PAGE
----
On 30 October 2018, the OAIC released its third Quarterly Statistics Report in relation to Notifiable Data Breaches (the report), which relates to the period 1 July 2018 – 30 September 2018. Despite an upward trend in awareness for organisations to protect confidential data from malicious or criminal attacks, which consistently accounts for greater than 50% of reported breaches, the past two reports show that human error consistently accounts for greater than one-third of reported breaches. The OAIC identifies human error as the unintended action by an individual that directly results in a data breach.
The report highlights that a single breach arising from human error can affect a significant number of people. As a key example, breaches as a result of failure to use the ‘blind carbon copy’ (BCC) function when sending group emails impacted an average of 494 individuals per data breach. In addition, unauthorised disclosure through failure to redact personal information impacted an average of 633 individuals per breach.
We note that personal information sent to the wrong recipient via email remains the most common human error breach, making up 31% of the total number of these types of breaches. However, on average this type of breach affected a smaller number of individuals, at 70 individuals per breach.
The report outlines that specific to the Finance and Health sectors, human error breaches accounted for 48% and 56% of reported breaches, respectively.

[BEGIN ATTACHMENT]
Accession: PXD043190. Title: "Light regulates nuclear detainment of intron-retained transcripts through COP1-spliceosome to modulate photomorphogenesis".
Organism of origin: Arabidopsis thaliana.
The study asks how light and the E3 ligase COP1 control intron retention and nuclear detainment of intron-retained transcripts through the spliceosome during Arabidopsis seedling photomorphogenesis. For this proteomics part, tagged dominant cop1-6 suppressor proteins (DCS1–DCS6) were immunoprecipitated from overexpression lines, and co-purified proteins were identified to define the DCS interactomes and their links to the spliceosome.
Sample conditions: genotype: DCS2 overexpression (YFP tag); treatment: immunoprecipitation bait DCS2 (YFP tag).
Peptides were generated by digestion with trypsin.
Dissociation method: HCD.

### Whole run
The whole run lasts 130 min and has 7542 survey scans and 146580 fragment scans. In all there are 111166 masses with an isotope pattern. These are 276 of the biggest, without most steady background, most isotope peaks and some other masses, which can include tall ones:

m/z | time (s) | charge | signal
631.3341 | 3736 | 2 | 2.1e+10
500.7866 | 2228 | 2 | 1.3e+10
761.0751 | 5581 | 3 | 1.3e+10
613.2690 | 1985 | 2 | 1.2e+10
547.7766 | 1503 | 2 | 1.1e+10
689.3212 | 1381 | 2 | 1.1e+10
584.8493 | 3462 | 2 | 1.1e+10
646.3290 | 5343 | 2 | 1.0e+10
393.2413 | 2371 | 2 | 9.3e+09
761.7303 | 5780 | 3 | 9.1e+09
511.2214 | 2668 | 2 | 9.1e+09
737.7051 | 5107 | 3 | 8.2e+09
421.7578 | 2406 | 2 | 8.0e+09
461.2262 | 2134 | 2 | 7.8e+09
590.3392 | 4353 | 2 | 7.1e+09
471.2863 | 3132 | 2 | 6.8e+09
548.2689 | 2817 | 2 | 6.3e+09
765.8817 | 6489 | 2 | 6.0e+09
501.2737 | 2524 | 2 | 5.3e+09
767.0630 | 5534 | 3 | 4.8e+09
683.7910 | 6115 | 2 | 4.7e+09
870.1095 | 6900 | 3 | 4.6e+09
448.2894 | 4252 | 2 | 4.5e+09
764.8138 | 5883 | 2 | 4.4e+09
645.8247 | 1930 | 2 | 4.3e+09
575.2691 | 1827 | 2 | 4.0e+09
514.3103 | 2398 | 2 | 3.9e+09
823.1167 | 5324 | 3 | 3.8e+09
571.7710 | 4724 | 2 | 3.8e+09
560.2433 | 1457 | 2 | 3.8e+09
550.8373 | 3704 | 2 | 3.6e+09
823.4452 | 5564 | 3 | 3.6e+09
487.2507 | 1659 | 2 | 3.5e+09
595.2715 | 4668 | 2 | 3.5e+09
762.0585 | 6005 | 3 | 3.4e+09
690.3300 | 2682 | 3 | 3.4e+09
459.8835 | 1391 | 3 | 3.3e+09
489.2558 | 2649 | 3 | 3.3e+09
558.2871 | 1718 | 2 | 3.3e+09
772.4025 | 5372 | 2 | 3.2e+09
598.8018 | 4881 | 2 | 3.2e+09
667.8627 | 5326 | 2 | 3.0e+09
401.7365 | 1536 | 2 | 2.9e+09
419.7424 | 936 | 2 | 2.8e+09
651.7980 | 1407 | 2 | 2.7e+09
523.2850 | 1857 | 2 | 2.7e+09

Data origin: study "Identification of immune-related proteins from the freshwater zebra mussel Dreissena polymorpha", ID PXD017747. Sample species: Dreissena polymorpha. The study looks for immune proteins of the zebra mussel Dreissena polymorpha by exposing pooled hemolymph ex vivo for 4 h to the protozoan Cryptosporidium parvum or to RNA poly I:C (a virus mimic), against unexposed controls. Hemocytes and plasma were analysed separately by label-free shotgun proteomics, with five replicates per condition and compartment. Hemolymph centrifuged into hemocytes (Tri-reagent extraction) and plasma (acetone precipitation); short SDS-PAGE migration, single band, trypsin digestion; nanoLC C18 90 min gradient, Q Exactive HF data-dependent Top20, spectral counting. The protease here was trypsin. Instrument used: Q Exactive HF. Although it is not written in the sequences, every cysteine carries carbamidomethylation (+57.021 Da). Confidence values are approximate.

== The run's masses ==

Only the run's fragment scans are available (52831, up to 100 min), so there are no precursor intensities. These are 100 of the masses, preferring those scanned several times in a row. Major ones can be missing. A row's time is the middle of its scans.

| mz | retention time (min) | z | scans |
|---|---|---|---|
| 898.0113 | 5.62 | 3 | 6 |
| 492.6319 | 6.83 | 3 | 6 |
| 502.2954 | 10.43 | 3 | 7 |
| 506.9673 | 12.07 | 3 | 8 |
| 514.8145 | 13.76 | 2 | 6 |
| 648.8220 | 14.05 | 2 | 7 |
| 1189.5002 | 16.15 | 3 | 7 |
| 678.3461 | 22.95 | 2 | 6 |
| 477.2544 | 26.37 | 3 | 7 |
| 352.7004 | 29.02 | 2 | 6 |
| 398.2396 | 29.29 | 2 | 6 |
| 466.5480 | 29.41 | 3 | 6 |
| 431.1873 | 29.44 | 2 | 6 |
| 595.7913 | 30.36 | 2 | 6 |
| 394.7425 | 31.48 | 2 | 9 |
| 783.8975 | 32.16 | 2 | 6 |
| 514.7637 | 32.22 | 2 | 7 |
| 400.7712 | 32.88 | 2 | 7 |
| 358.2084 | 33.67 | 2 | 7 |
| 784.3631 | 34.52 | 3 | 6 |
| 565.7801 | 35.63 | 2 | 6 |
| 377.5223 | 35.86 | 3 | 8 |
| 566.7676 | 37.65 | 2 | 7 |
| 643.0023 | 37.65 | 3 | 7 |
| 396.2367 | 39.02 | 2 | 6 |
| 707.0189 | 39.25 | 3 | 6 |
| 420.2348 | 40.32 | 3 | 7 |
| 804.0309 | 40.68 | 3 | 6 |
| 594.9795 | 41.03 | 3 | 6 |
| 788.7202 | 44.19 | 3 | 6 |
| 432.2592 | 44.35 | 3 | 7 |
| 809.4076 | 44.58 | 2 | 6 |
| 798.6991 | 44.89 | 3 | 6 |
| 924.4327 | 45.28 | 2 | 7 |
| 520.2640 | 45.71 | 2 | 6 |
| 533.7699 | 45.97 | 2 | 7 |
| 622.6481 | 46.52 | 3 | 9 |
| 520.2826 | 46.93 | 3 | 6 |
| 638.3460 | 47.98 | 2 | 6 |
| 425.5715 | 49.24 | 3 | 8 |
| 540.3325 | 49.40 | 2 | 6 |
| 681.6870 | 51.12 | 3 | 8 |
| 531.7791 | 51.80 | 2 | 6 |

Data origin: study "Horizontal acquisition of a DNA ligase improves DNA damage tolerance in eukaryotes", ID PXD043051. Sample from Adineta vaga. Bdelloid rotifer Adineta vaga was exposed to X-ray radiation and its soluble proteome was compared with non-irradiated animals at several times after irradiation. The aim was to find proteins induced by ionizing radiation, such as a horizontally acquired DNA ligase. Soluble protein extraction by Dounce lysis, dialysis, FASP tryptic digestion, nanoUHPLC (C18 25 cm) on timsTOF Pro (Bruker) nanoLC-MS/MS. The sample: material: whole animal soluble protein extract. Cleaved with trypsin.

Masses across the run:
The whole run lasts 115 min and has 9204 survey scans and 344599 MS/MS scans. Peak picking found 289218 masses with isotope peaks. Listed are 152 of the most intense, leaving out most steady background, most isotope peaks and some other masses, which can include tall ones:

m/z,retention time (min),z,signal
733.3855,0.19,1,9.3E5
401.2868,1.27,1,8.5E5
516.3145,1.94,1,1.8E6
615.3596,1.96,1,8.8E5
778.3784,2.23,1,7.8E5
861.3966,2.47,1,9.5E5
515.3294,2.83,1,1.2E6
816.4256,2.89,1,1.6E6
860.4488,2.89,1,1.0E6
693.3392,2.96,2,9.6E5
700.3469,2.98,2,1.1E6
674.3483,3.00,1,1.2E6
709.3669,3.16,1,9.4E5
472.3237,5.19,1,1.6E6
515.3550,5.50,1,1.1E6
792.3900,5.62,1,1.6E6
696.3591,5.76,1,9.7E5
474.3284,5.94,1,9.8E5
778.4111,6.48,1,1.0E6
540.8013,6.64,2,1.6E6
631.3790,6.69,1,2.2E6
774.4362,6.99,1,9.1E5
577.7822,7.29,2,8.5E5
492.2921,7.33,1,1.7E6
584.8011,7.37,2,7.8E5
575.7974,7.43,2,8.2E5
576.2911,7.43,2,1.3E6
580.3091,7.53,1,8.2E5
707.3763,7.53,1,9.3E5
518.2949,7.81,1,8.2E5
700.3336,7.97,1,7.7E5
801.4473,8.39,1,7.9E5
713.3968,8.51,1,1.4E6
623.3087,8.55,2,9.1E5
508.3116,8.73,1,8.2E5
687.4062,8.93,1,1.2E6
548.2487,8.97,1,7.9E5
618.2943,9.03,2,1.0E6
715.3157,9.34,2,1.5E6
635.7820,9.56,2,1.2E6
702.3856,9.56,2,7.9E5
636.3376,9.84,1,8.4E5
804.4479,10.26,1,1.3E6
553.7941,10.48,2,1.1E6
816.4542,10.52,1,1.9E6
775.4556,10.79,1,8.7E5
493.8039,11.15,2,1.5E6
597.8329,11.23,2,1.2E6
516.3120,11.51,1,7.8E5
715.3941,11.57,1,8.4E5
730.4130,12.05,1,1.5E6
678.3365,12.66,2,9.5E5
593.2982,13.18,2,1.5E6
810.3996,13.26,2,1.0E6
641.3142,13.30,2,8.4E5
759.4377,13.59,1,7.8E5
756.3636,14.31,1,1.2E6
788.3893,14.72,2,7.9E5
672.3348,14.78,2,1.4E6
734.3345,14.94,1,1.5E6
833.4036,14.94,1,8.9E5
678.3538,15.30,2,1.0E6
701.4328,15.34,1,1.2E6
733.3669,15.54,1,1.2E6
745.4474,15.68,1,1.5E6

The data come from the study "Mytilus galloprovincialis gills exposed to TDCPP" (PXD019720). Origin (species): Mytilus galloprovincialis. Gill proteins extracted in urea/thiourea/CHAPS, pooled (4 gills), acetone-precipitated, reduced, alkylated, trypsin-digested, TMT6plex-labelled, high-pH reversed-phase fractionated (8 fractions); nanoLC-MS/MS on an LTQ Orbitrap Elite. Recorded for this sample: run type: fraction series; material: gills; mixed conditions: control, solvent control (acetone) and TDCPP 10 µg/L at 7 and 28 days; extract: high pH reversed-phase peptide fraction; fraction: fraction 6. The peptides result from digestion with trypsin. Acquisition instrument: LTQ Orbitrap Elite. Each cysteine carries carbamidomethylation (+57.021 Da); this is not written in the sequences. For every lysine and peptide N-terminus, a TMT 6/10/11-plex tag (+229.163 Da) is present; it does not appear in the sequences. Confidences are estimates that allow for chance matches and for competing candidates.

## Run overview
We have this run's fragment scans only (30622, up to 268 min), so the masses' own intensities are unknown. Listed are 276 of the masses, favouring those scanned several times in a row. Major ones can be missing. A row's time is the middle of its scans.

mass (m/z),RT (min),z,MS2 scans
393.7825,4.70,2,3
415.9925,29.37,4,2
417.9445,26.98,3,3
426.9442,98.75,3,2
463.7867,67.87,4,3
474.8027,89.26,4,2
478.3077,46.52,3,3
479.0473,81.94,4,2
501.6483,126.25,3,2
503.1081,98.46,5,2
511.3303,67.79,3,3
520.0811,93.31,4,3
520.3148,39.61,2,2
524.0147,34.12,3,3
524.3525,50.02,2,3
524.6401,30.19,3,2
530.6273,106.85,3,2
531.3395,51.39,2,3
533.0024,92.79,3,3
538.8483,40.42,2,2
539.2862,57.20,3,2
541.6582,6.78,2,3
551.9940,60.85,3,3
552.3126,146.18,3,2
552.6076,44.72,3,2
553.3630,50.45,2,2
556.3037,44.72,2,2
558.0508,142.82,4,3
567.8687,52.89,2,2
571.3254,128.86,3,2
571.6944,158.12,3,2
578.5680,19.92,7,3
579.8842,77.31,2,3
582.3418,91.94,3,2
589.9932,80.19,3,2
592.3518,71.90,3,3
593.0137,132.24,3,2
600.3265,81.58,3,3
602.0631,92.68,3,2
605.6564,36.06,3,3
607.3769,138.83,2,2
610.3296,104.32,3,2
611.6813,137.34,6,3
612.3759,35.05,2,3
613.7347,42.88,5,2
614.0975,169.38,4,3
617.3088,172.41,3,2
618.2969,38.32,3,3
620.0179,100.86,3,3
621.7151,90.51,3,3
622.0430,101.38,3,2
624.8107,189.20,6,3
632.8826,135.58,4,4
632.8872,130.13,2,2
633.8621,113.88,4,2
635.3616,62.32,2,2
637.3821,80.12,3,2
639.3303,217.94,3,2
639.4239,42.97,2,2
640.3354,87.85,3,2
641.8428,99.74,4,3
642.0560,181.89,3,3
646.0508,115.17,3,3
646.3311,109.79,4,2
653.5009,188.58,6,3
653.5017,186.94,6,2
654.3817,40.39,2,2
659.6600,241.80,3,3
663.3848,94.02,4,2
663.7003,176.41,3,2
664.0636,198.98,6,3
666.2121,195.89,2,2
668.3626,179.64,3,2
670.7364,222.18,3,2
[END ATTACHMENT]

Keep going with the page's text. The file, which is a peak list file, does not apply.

It is evident that malicious or criminal attacks, while still prevalent, are not the only significant cause of notifiable data breaches. In a number of breaches we have helped clients respond to we have seen an increase in the use of sophisticated attacks which are using brute force techniques to compromise systems. This is highlighted with 12% of breaches reporting this as the attack vector.
Accordingly, organisations must focus on increasing awareness on the impact of human error in relation to confidentiality obligations. In addition, organisations may consider internal controls to mitigate the risk of human error; including alerts when using a ‘carbon copy’ (CC) function to generic mailboxes or a large number of individuals.
With the release of the most recent report there has been commentary to indicate that many breaches are still not being reported. Some organisations are struggling to determine what constitutes serious harm and are not reporting an incident on the advice that the incident does not fall within the reporting guidelines. There are also some news outlets questioning why no penalties have been imposed to date.